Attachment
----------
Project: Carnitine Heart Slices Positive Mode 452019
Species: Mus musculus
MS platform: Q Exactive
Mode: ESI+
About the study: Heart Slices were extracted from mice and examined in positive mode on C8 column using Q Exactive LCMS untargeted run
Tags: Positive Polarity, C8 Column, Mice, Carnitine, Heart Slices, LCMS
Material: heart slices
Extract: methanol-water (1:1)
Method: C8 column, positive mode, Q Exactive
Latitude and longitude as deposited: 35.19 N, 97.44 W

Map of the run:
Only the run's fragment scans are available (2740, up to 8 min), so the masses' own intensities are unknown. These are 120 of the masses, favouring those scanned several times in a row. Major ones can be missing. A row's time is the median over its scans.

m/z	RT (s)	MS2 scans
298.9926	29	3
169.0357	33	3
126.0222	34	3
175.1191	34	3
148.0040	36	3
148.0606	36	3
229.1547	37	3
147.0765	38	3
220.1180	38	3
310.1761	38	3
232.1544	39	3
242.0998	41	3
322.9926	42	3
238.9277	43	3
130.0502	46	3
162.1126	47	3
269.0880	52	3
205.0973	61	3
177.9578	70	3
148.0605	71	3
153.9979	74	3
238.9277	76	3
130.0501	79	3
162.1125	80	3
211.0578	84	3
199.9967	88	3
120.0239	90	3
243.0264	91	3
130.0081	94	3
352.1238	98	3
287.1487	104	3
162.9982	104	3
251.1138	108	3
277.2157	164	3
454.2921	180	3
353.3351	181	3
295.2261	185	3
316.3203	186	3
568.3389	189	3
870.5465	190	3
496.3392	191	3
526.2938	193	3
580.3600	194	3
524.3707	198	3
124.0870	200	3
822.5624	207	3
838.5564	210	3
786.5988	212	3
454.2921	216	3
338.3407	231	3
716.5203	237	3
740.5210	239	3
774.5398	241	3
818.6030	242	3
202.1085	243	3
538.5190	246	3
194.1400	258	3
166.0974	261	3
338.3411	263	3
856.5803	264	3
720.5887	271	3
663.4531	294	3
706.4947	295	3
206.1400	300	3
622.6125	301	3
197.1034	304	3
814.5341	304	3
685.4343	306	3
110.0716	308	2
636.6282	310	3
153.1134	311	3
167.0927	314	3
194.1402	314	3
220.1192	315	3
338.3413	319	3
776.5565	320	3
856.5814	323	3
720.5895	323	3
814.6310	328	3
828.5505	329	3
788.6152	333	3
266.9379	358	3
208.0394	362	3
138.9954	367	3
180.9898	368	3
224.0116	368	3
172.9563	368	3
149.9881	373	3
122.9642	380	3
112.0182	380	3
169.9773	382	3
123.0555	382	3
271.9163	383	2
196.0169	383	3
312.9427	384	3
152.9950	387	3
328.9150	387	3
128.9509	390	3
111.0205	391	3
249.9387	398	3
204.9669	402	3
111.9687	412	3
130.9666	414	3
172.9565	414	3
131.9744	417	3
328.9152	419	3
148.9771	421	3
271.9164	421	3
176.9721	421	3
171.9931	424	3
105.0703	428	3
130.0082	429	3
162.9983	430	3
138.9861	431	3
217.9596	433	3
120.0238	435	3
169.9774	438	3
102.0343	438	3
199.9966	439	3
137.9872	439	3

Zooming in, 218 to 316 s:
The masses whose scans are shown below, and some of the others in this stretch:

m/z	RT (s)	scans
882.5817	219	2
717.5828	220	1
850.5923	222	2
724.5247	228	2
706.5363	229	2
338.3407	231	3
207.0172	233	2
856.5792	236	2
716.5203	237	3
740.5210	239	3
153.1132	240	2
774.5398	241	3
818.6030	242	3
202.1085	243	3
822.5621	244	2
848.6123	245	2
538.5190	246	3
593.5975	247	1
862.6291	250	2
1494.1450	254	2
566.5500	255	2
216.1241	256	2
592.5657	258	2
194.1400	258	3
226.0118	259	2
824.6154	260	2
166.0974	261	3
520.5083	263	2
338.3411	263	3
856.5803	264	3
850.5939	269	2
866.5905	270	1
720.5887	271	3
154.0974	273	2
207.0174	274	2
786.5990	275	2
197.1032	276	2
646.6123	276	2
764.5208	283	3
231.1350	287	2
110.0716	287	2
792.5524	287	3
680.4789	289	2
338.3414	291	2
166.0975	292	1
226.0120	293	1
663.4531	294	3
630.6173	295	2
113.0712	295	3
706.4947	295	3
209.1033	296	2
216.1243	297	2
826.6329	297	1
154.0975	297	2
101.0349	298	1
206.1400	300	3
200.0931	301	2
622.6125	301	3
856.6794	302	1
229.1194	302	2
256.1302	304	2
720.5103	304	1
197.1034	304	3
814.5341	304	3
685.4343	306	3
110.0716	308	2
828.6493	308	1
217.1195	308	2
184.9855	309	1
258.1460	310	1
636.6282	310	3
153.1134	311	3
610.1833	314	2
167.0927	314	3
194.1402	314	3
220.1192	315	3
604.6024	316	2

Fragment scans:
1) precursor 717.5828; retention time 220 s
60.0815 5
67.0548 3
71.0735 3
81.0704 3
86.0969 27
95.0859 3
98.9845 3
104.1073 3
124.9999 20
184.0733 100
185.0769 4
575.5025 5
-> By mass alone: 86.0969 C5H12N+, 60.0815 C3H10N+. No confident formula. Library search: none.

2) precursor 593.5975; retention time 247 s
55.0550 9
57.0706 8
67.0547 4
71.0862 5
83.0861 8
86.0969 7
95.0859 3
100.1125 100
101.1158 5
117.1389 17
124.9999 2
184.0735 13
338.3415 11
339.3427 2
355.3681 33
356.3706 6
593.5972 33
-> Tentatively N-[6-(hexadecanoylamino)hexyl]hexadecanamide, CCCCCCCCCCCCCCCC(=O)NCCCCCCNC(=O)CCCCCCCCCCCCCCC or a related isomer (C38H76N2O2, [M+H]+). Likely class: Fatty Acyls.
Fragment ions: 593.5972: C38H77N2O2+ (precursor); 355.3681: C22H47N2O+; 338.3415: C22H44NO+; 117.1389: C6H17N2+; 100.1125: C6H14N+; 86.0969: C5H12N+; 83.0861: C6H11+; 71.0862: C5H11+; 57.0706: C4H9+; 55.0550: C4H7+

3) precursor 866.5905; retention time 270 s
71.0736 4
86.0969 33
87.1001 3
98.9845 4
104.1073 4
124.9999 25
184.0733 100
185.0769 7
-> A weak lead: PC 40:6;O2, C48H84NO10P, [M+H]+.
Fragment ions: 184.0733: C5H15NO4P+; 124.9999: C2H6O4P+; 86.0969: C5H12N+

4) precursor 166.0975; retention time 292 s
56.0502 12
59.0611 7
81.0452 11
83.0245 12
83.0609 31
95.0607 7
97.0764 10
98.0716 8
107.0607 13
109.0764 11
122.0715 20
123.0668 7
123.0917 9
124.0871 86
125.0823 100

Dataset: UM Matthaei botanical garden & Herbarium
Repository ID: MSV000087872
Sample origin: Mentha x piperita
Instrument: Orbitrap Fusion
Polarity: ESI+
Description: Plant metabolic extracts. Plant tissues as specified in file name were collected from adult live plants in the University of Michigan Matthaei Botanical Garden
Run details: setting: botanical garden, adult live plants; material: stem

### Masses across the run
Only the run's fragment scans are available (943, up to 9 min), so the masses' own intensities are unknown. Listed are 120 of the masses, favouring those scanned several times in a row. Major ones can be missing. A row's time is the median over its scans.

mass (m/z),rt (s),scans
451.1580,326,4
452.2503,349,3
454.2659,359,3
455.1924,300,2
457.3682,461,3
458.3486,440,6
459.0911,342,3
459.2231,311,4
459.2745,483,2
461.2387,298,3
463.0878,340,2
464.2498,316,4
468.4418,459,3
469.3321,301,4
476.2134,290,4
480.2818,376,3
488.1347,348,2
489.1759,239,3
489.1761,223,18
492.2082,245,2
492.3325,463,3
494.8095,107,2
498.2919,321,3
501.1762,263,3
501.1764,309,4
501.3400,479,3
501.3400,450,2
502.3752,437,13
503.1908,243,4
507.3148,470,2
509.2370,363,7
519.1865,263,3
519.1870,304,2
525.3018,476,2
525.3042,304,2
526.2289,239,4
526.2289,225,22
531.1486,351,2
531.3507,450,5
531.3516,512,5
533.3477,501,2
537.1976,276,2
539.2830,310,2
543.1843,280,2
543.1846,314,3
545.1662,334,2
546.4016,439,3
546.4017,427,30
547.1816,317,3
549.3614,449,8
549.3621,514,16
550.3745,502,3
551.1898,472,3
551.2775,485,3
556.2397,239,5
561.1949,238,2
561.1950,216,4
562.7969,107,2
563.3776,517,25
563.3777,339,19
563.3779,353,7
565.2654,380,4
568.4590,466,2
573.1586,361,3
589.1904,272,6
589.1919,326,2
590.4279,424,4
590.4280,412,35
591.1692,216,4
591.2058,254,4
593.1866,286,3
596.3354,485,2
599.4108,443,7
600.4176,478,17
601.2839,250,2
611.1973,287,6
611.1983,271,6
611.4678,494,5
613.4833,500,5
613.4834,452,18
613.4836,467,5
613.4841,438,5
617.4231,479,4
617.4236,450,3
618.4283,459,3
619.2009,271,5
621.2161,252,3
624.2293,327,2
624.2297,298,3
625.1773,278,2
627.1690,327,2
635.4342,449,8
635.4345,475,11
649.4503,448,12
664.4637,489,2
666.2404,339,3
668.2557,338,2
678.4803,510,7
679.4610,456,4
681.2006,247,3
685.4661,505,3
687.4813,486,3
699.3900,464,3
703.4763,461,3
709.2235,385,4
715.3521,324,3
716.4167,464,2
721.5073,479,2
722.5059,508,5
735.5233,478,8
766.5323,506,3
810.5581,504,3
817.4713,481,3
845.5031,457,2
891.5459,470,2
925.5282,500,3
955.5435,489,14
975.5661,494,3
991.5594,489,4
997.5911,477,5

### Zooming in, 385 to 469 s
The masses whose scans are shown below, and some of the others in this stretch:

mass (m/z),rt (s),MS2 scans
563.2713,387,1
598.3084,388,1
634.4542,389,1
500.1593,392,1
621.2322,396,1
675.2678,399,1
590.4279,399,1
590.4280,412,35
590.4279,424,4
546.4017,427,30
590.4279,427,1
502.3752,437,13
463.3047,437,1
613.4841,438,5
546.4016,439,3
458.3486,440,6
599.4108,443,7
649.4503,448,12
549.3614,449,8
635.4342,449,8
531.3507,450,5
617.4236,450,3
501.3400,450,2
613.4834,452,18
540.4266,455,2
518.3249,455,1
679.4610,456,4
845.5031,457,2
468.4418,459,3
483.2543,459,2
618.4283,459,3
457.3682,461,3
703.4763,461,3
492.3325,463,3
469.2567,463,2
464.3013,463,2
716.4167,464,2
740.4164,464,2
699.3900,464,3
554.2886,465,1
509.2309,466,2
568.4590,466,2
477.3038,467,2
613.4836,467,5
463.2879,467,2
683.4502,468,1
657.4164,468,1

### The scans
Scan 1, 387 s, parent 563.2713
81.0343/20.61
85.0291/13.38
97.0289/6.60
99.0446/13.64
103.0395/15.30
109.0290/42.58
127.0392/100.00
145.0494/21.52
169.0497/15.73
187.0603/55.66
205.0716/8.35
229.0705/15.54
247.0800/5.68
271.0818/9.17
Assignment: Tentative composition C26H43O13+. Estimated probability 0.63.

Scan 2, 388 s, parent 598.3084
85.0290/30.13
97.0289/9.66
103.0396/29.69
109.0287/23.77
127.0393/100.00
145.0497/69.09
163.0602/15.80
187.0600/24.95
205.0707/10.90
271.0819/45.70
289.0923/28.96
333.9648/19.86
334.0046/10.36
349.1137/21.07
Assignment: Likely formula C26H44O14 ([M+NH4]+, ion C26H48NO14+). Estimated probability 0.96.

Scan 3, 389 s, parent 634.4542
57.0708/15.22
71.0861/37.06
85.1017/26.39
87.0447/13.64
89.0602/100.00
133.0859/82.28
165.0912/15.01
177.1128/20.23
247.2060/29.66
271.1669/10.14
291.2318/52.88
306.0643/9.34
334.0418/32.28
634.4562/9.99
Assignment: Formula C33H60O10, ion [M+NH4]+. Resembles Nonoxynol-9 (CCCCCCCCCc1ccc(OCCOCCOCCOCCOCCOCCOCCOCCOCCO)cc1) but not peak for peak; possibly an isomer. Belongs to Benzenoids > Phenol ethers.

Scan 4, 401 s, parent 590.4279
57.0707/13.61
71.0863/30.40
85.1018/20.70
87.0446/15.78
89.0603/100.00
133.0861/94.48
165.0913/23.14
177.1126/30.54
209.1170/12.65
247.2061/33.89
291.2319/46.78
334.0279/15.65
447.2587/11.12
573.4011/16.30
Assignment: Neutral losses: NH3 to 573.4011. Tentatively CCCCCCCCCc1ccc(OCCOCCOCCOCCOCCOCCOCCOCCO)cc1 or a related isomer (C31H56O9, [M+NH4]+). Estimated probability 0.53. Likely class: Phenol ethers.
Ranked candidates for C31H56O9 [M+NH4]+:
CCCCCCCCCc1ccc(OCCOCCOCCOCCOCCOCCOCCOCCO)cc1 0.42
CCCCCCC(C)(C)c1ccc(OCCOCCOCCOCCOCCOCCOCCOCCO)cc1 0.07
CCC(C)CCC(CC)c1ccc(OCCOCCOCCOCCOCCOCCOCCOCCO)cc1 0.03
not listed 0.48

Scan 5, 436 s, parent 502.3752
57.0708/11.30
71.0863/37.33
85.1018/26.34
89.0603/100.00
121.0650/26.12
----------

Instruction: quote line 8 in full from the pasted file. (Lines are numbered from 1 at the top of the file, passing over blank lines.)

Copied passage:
Extract: methanol-water (1:1)